Tuesday, November 06, 2007

To Blog or Not to Blog

That is the question! - (and I didn't even like Shakespeare in high school.) Here is some food for thought. Most everybody with a wedding/portrait business has a website. There are a million solutions for the prefab sites and many are quite good and full of "Flash" and Dazzle. Basically, your site represents your on-line business card - and that's a very good thing. Some photogs even have a blog that goes along with their website, but it's most likely the last tab in the menu roundup - almost an after thought like... "I need it but it's not that important to my site - It just is representing "I'm hip/cool/on the cutting edge" and I blog."

Hitting a studio's website is like metaphorically walking through the front door of your on-line studio and waiting to be greeted by a staff member. Nothing happens - yes, I can poke around the "studio" myself but no one ever comes out to greet me. Here is a great example of a Apertura's beautiful blog right here.

What happens if we put the blog first - this assumes that our blog is fresh, upbeat and current - no semi-annual postings here. Here is what I mean - it's a different way of thinking about the potential client's on-line experience. Let the main page load, show the slide show, flash intro, whatever, but the next mouse click takes the potential client to your blog page. It's current, fresh, welcoming - we have the potential to start building that client/studio relationship right away.

Remember, a blog should be a piece of us open to the public so they come to know and understand us and our business. In this digital age where everyone is going a mile-a-minute. A blog gives us a chance to say an honest - almost "present moment hello" to our Internet caller. A blog is dynamic, a website is static. Obviously, the regular gallery links are listed in the blog, so after our friendly hello, the client can be invited to peruse our work.

Maybe I'm "full of baloney" on this, but I honestly don't think so. I am currently following my own advise at my own studio as my website is terribly outdated. I'll keep you posted. In the mean time, here is a great link over at WedPix.com about studio blogs. It explains why studio blogs are an important marketing tool for your studio - even more than you may know.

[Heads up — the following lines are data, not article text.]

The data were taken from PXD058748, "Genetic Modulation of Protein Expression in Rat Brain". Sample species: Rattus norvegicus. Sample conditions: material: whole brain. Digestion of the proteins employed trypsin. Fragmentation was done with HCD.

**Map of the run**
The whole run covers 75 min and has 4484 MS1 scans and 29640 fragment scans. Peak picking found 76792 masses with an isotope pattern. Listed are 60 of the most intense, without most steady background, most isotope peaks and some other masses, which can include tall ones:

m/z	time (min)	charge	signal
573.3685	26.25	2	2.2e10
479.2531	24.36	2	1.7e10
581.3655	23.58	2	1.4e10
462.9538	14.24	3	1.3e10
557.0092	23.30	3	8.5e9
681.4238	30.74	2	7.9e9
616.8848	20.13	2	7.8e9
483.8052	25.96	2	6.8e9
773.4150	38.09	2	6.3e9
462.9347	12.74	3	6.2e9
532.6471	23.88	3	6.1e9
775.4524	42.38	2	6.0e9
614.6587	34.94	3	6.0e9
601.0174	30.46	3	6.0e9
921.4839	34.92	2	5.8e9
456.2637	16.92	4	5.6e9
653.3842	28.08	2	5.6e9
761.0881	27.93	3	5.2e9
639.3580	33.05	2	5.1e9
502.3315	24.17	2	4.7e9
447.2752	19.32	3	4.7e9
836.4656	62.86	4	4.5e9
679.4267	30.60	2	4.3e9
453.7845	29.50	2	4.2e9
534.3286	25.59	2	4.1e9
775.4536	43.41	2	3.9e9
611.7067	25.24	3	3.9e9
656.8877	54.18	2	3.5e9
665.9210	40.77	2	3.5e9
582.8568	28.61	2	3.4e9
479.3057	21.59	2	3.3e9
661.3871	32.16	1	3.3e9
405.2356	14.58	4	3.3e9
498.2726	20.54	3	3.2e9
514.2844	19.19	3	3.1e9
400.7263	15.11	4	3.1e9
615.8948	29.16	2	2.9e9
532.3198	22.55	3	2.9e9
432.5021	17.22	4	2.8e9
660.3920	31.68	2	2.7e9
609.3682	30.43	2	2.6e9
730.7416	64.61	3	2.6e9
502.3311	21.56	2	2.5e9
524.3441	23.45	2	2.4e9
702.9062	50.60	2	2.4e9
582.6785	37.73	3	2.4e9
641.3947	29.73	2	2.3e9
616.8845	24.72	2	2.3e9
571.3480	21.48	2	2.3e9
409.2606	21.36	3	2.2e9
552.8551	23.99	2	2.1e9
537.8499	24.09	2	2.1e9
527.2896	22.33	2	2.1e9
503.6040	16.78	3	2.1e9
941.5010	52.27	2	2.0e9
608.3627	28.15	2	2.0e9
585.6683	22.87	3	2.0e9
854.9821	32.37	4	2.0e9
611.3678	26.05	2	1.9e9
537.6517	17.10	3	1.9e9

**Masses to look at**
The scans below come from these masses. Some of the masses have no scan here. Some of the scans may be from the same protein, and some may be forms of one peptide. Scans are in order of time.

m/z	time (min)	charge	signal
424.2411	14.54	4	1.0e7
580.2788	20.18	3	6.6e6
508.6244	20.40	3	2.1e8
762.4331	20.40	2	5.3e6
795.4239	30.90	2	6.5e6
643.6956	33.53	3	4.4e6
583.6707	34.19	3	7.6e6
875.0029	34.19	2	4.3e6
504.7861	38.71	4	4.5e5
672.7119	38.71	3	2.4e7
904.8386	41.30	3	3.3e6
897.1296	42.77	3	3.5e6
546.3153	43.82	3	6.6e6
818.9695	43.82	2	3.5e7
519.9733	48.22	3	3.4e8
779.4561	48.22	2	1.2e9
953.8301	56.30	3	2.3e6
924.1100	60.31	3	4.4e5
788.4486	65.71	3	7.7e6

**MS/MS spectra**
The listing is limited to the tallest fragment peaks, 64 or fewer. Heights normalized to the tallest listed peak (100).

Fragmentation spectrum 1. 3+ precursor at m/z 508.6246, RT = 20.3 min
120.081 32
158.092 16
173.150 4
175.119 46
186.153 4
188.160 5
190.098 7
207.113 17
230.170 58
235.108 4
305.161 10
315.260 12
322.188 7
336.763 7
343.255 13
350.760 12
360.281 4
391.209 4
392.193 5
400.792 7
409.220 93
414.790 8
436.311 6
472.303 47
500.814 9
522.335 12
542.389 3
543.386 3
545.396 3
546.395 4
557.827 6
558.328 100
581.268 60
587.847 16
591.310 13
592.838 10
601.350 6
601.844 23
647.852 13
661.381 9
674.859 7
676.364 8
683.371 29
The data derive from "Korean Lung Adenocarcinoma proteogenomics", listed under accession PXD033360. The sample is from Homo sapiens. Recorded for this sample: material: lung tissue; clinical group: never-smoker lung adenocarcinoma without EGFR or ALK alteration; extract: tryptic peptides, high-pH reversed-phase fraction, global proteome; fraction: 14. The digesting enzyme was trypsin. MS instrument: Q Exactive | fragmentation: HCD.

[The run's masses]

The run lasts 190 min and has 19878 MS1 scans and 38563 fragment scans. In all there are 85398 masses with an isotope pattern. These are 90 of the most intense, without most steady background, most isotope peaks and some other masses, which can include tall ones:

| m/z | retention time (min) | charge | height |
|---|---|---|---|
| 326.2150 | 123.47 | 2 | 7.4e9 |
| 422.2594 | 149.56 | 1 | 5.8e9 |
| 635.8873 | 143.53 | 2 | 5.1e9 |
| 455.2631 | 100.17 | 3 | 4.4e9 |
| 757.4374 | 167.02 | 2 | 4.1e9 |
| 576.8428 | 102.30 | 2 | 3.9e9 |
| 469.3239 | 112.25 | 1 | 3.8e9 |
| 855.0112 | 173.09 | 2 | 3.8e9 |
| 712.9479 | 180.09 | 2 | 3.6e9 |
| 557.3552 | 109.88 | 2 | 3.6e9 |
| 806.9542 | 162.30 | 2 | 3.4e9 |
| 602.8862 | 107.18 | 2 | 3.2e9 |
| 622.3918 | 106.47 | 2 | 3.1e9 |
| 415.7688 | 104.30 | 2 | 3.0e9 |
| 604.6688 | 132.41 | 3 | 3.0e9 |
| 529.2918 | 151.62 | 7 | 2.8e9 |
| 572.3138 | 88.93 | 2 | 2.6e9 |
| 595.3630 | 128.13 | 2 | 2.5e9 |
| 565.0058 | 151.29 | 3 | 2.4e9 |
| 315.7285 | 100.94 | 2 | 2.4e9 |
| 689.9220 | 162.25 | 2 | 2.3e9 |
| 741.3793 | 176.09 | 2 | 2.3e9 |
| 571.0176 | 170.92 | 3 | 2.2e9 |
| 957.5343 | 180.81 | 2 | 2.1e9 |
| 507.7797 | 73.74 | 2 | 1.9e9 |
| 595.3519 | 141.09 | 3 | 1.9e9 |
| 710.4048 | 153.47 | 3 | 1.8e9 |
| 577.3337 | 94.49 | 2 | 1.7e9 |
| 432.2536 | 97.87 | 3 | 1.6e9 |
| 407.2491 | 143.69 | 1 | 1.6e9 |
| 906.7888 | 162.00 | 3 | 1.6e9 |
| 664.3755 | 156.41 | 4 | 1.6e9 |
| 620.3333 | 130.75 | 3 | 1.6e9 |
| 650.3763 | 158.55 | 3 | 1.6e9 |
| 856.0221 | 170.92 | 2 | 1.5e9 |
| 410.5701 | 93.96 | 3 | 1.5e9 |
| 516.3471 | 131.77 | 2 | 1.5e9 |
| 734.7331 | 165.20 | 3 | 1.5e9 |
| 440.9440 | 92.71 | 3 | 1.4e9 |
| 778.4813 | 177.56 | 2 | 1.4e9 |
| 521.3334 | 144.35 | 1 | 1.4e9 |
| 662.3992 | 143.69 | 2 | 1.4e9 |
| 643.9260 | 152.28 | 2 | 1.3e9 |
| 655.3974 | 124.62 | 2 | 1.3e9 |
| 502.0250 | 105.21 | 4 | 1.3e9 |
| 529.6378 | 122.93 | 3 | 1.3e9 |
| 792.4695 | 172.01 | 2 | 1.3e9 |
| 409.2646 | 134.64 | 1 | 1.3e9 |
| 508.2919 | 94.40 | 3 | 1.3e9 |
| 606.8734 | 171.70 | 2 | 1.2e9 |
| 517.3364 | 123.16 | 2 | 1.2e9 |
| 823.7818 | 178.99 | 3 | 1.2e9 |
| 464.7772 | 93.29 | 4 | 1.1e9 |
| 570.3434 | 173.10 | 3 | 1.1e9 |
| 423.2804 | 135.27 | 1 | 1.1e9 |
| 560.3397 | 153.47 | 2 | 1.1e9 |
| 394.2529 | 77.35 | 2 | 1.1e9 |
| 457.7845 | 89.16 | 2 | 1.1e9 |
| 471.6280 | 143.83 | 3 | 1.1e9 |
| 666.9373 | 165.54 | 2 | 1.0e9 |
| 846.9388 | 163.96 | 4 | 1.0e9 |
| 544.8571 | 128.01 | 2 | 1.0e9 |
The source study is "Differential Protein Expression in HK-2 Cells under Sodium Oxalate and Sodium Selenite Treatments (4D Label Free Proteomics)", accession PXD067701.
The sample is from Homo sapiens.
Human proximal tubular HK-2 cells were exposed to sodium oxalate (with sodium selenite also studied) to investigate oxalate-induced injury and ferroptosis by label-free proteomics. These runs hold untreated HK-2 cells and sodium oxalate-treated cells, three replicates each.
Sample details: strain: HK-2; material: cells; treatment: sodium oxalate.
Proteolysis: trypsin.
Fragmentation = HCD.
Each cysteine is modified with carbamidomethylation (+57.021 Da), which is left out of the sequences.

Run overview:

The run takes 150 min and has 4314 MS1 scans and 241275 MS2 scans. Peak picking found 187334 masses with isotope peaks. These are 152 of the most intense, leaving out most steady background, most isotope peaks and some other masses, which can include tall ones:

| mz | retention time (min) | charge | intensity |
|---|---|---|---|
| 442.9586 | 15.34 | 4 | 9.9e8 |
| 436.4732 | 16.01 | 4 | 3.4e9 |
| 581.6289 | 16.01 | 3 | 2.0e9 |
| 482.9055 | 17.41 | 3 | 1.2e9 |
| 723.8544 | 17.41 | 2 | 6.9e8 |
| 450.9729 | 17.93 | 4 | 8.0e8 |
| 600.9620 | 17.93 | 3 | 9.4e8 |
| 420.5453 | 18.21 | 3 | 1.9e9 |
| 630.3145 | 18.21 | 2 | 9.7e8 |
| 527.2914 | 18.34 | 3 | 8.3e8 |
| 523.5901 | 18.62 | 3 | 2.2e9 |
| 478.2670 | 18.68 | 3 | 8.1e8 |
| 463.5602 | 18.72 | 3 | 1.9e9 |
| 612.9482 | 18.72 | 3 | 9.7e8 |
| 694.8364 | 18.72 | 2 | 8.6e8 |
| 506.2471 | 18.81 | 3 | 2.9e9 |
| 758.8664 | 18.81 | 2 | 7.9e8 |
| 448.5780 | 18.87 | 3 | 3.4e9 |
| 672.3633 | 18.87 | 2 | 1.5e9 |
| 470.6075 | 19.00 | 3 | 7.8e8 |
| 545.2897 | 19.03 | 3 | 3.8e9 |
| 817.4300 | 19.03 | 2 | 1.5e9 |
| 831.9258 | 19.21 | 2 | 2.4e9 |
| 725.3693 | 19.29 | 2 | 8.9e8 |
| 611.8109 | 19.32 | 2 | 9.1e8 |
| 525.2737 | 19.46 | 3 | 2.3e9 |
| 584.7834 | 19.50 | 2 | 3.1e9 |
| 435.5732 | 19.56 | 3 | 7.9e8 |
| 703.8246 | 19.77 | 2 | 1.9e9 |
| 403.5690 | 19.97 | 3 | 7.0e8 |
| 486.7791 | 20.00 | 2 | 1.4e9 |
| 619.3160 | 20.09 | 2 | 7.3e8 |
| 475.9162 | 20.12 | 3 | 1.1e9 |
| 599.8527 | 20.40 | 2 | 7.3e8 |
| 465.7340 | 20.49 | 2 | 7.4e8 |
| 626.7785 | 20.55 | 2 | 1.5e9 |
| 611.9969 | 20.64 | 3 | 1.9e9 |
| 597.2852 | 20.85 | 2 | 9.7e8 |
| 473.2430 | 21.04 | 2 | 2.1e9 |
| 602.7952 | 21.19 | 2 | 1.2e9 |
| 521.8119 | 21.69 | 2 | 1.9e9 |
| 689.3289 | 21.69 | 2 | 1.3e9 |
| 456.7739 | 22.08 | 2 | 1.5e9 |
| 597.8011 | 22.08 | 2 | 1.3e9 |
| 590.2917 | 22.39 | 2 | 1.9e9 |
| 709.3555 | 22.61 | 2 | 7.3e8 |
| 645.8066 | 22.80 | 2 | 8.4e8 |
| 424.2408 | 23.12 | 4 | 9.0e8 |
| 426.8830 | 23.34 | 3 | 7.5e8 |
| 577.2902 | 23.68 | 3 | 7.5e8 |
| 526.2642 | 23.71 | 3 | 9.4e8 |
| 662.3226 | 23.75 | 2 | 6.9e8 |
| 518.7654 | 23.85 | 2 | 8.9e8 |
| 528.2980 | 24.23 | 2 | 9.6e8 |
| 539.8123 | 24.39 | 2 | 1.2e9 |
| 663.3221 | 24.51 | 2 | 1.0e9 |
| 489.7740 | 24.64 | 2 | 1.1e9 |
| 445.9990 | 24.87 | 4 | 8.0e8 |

1. Hello David!

    I think you're spot on with this post, where you say that a blog should be the "front page" of a studio's web site and for several reasons.

    The first reason is that age-old adage that the impression is everything. If you have a static home page, that first impression is exactly that and what they remember you by.

    If your web site home page is setup to be your blog, the next time that same "first impression" user visits, they have a "new" first impression because the blog has been updated and contains fresh images/articles (posts) or studio events/happenings. In other words, the 'static' appearance of a non-blog-based web site is gone.

    Plus, moving your home page to be blog-based enables one to quite easily and readily update their site with fresh images and ideas as opposed to a non-blog-based static home page web site.

    I moved mine to a Wordpress-based blog and am finding that I update it way more frequently now (because it is so much easier to) and the information I post always ensures my web site is 'fresh'. The framework of a blog enables this freshness, if that makes sense to a non-blogger.

    I keep encouraging all of my photo club members and photography friends to start a blog, rather than just starting a web site.

    Great post!

  2. Hi Gregg,
    Thanks for the comment.
    Much appreciated. --David